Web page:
The other night, I was at my blind convention, hanging out REALLY late and my phone was dead. The hotel was huge, with two big buildings connected by an indoor corridor full of restaurants. Of course, I was on the opposite end from where my room was, and I briefly imagined what if something happened to me while I was crossing back across the corridor so late at night with a dead cell phone. And then I thought, hmmm, a murder mystery story set at a blind convention. Now that could be an interesting story. Sometimes ideas come just from an odd train of thought getting a little derailed.

With memoir, it can be a little harder. All the material, for the most part, is already there. But that can be a problem. One of the hardest things about writing about your own life is figuring out what’s important and what isn’t and how to shape the important stuff into a story that is interesting and thematic and creative and crafted and well-written without compromising the truth. So often it can feel almost simultaneously that everything in your life is vitally important and that nothing in your life is worth putting down on paper. So where do you get your ideas on where to start?

The best thing you can do is start somewhere, keep writing, and keep an open mind. I originally thought I would be writing all about the time in my life when I left college, traveled around to organic farms, went back home for a few months then moved cross country, lived in some really shitty conditions and narrowly escaped being homeless to eventually land on a beautiful island. It has a natural arc. It feels like a story, and it is, but with one writing assignment that all turned for me and I started writing about my freshman year in college. I had never before realized how important and symbolic that time in my life had been for me. The point is, sometimes you have to start writing to get your ideas, to know what you want to write about it.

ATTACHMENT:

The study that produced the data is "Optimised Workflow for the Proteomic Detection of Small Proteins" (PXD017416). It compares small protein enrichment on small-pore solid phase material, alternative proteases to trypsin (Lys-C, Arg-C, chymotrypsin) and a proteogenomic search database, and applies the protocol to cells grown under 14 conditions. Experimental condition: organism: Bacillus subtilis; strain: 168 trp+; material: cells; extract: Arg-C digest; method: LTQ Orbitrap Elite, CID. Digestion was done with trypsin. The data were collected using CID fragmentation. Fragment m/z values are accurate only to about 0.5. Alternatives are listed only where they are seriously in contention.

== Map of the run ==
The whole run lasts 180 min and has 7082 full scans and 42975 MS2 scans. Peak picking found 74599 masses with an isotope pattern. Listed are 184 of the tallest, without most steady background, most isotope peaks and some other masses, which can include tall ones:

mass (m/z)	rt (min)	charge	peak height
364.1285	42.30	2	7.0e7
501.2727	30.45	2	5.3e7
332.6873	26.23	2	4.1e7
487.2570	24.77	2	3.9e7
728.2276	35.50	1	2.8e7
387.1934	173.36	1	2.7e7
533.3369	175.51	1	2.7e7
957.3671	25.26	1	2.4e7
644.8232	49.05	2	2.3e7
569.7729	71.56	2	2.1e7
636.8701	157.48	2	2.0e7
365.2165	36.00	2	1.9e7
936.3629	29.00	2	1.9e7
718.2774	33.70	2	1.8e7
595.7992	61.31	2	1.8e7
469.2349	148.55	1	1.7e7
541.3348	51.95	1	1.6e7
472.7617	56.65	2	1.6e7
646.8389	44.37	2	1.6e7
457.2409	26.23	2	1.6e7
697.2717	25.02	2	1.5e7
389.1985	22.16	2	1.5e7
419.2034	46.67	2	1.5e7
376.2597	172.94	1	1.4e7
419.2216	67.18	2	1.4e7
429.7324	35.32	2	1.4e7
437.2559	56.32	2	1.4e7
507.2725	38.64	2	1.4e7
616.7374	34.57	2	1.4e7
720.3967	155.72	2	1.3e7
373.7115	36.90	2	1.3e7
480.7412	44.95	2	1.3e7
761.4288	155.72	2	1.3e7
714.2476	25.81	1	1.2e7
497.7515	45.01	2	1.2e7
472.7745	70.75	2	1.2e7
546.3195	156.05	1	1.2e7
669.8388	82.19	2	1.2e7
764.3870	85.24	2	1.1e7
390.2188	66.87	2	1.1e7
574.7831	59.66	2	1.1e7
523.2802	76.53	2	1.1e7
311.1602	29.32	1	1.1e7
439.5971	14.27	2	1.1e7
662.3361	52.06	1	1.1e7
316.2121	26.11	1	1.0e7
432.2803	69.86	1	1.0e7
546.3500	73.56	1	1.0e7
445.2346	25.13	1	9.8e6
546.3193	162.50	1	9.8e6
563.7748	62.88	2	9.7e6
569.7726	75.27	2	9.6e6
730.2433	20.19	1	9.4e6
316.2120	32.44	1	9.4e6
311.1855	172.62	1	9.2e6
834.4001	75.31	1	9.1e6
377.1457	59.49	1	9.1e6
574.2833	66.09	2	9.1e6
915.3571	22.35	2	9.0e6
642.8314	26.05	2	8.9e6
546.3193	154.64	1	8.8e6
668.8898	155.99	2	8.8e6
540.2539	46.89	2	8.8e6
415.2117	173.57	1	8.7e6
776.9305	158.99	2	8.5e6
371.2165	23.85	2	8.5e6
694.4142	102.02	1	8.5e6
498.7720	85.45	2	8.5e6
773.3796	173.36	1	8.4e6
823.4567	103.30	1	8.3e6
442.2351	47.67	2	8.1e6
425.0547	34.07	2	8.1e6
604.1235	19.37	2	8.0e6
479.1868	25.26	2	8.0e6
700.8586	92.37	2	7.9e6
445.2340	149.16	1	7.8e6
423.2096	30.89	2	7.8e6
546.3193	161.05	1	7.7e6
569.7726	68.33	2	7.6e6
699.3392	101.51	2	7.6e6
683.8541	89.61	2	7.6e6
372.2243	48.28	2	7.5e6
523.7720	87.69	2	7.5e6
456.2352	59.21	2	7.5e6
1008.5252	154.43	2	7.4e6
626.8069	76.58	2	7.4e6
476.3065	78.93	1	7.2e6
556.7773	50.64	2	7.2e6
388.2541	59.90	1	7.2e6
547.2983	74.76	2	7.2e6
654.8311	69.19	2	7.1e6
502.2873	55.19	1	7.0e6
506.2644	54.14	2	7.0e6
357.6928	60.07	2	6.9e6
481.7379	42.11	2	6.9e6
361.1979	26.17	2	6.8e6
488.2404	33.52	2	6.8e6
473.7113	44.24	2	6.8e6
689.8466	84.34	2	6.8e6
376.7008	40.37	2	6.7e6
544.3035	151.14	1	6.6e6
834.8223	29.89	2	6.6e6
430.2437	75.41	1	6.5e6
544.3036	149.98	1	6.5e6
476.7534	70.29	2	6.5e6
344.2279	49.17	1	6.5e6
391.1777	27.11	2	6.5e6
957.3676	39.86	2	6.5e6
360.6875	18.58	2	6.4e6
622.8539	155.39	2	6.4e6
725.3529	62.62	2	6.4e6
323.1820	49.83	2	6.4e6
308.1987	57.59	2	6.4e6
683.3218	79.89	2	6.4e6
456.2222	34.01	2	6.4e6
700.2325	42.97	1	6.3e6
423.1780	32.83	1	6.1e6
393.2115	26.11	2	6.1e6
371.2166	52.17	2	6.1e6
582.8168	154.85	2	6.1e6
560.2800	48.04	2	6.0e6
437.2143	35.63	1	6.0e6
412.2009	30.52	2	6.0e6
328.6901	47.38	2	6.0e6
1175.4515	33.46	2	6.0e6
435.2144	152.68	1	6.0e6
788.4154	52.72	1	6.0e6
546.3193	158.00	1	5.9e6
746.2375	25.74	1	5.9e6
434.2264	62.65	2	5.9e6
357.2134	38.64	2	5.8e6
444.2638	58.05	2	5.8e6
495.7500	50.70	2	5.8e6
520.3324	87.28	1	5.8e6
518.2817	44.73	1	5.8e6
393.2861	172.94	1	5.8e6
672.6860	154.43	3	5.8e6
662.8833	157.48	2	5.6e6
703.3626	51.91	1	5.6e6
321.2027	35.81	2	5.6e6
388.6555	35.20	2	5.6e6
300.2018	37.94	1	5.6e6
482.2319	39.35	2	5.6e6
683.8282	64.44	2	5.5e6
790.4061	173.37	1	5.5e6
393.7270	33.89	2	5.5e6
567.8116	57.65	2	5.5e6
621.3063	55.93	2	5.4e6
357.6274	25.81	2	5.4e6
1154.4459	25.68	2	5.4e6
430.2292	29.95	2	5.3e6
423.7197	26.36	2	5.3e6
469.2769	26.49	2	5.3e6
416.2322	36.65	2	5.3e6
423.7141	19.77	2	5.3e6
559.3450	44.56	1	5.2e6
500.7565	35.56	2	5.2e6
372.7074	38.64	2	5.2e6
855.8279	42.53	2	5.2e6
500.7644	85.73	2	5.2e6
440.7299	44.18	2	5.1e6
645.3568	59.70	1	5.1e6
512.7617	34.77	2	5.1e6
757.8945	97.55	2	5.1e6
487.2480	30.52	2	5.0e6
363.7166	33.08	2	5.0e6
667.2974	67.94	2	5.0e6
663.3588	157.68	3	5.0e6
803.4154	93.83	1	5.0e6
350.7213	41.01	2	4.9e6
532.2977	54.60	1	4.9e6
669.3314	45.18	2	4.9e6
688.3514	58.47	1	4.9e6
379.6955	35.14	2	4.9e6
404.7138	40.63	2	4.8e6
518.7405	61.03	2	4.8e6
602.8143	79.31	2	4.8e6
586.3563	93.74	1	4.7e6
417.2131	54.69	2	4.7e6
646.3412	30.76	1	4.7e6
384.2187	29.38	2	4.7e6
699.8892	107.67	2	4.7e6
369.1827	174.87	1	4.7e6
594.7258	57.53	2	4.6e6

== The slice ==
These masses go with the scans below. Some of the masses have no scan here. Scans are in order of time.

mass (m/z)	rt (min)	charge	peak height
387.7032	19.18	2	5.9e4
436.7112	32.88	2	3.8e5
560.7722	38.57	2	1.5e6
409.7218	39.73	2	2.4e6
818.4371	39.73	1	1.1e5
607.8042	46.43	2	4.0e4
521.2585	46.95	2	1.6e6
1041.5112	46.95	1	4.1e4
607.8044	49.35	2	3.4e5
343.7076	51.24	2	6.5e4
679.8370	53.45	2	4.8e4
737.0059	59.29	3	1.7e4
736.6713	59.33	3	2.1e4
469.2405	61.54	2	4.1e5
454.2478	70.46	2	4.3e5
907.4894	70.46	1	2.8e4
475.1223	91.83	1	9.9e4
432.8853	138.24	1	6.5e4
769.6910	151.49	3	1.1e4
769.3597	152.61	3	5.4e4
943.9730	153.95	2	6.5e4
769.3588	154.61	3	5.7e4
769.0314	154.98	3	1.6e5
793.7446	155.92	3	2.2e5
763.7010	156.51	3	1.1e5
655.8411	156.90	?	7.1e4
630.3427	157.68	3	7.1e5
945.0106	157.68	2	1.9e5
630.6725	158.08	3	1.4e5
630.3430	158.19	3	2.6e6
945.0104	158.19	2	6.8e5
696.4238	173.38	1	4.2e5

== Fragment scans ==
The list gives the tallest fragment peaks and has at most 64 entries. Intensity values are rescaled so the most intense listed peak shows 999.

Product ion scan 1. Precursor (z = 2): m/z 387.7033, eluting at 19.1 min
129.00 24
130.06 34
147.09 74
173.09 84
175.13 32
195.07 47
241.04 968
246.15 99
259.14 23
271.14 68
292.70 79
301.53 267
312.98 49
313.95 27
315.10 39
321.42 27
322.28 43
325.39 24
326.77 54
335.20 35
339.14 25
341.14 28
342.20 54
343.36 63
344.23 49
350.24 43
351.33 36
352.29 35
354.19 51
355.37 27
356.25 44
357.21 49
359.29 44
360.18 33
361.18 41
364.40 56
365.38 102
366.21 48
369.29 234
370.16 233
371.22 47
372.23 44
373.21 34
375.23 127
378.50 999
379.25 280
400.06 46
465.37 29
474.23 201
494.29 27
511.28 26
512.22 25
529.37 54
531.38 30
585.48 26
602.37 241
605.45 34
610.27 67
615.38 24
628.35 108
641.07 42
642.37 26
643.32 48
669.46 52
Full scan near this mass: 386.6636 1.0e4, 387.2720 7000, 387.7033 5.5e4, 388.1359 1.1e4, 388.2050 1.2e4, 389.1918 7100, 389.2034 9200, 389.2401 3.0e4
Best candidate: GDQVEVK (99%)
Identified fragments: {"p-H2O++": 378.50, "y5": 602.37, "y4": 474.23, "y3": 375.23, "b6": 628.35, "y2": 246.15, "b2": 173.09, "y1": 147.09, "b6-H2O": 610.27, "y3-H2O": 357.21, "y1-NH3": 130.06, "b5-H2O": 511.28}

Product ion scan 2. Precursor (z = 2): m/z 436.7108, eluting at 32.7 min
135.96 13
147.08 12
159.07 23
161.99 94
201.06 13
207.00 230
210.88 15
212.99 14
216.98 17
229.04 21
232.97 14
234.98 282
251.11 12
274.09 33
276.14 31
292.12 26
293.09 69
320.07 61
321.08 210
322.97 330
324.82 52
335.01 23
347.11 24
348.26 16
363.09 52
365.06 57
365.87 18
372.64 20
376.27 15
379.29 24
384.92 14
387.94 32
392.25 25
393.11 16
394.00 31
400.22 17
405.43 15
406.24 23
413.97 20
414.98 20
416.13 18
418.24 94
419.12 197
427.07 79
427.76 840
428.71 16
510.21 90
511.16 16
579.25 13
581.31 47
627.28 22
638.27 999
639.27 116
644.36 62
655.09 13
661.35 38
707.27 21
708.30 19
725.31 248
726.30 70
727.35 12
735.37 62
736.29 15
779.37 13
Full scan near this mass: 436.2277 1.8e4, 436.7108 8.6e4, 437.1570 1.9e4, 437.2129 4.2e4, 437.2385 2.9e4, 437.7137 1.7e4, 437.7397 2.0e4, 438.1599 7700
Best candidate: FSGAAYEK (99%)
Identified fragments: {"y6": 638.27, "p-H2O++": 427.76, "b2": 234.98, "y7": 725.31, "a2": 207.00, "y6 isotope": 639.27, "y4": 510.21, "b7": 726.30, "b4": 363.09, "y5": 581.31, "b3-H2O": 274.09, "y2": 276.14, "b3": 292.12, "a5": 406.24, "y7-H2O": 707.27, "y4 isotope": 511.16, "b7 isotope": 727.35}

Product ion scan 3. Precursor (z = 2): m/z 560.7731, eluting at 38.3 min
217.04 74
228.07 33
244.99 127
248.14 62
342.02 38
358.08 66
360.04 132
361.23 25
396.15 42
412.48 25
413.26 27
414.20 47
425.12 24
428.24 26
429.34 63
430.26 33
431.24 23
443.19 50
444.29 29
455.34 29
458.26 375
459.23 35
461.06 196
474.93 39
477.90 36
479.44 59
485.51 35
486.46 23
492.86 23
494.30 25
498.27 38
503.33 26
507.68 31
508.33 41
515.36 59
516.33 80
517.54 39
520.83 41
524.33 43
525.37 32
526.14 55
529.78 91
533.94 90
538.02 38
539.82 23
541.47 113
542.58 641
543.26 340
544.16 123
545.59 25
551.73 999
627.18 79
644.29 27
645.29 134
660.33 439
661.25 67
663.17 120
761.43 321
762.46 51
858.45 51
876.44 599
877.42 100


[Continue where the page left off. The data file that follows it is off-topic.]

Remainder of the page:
What about you? Do your ideas always come to you the same way, or from all different sources? What’s your favorite way an idea for something came to you? Do you have any tricks or routines that you use to generate ideas? Where do YOUR ideas come from?

~Emilia J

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7 thoughts on “Where Do You Get Your Ideas?

  1. My ideas come from everywhere: an overheard conversation on the metro, a work situation, a tattoo plastered on someone’s wrist. Today I visited the daylily field where, four years earlier, the idea for a short story evolved. Pacing the fields in the drizzle back then, shortly after my father was diagnosed with a stage 4 head cancer, I was wondering what to write next. then I saw a couple of the field workers kiss and the everything slid into place: my character (Clayton Pettigrew), his situation (ambitious college boy home for summer finds our mother is dying of lung cancer), and how he changes (works for a daylily business owner and realizes life is short, that the future is now). It’s a lovely love story, though sad. Peace…

    • Oooh, what an experience! I’d love to read your story someday :) But even more than that, I’m dying to know what kind of story idea you got from a wrist tattoo. Do tell.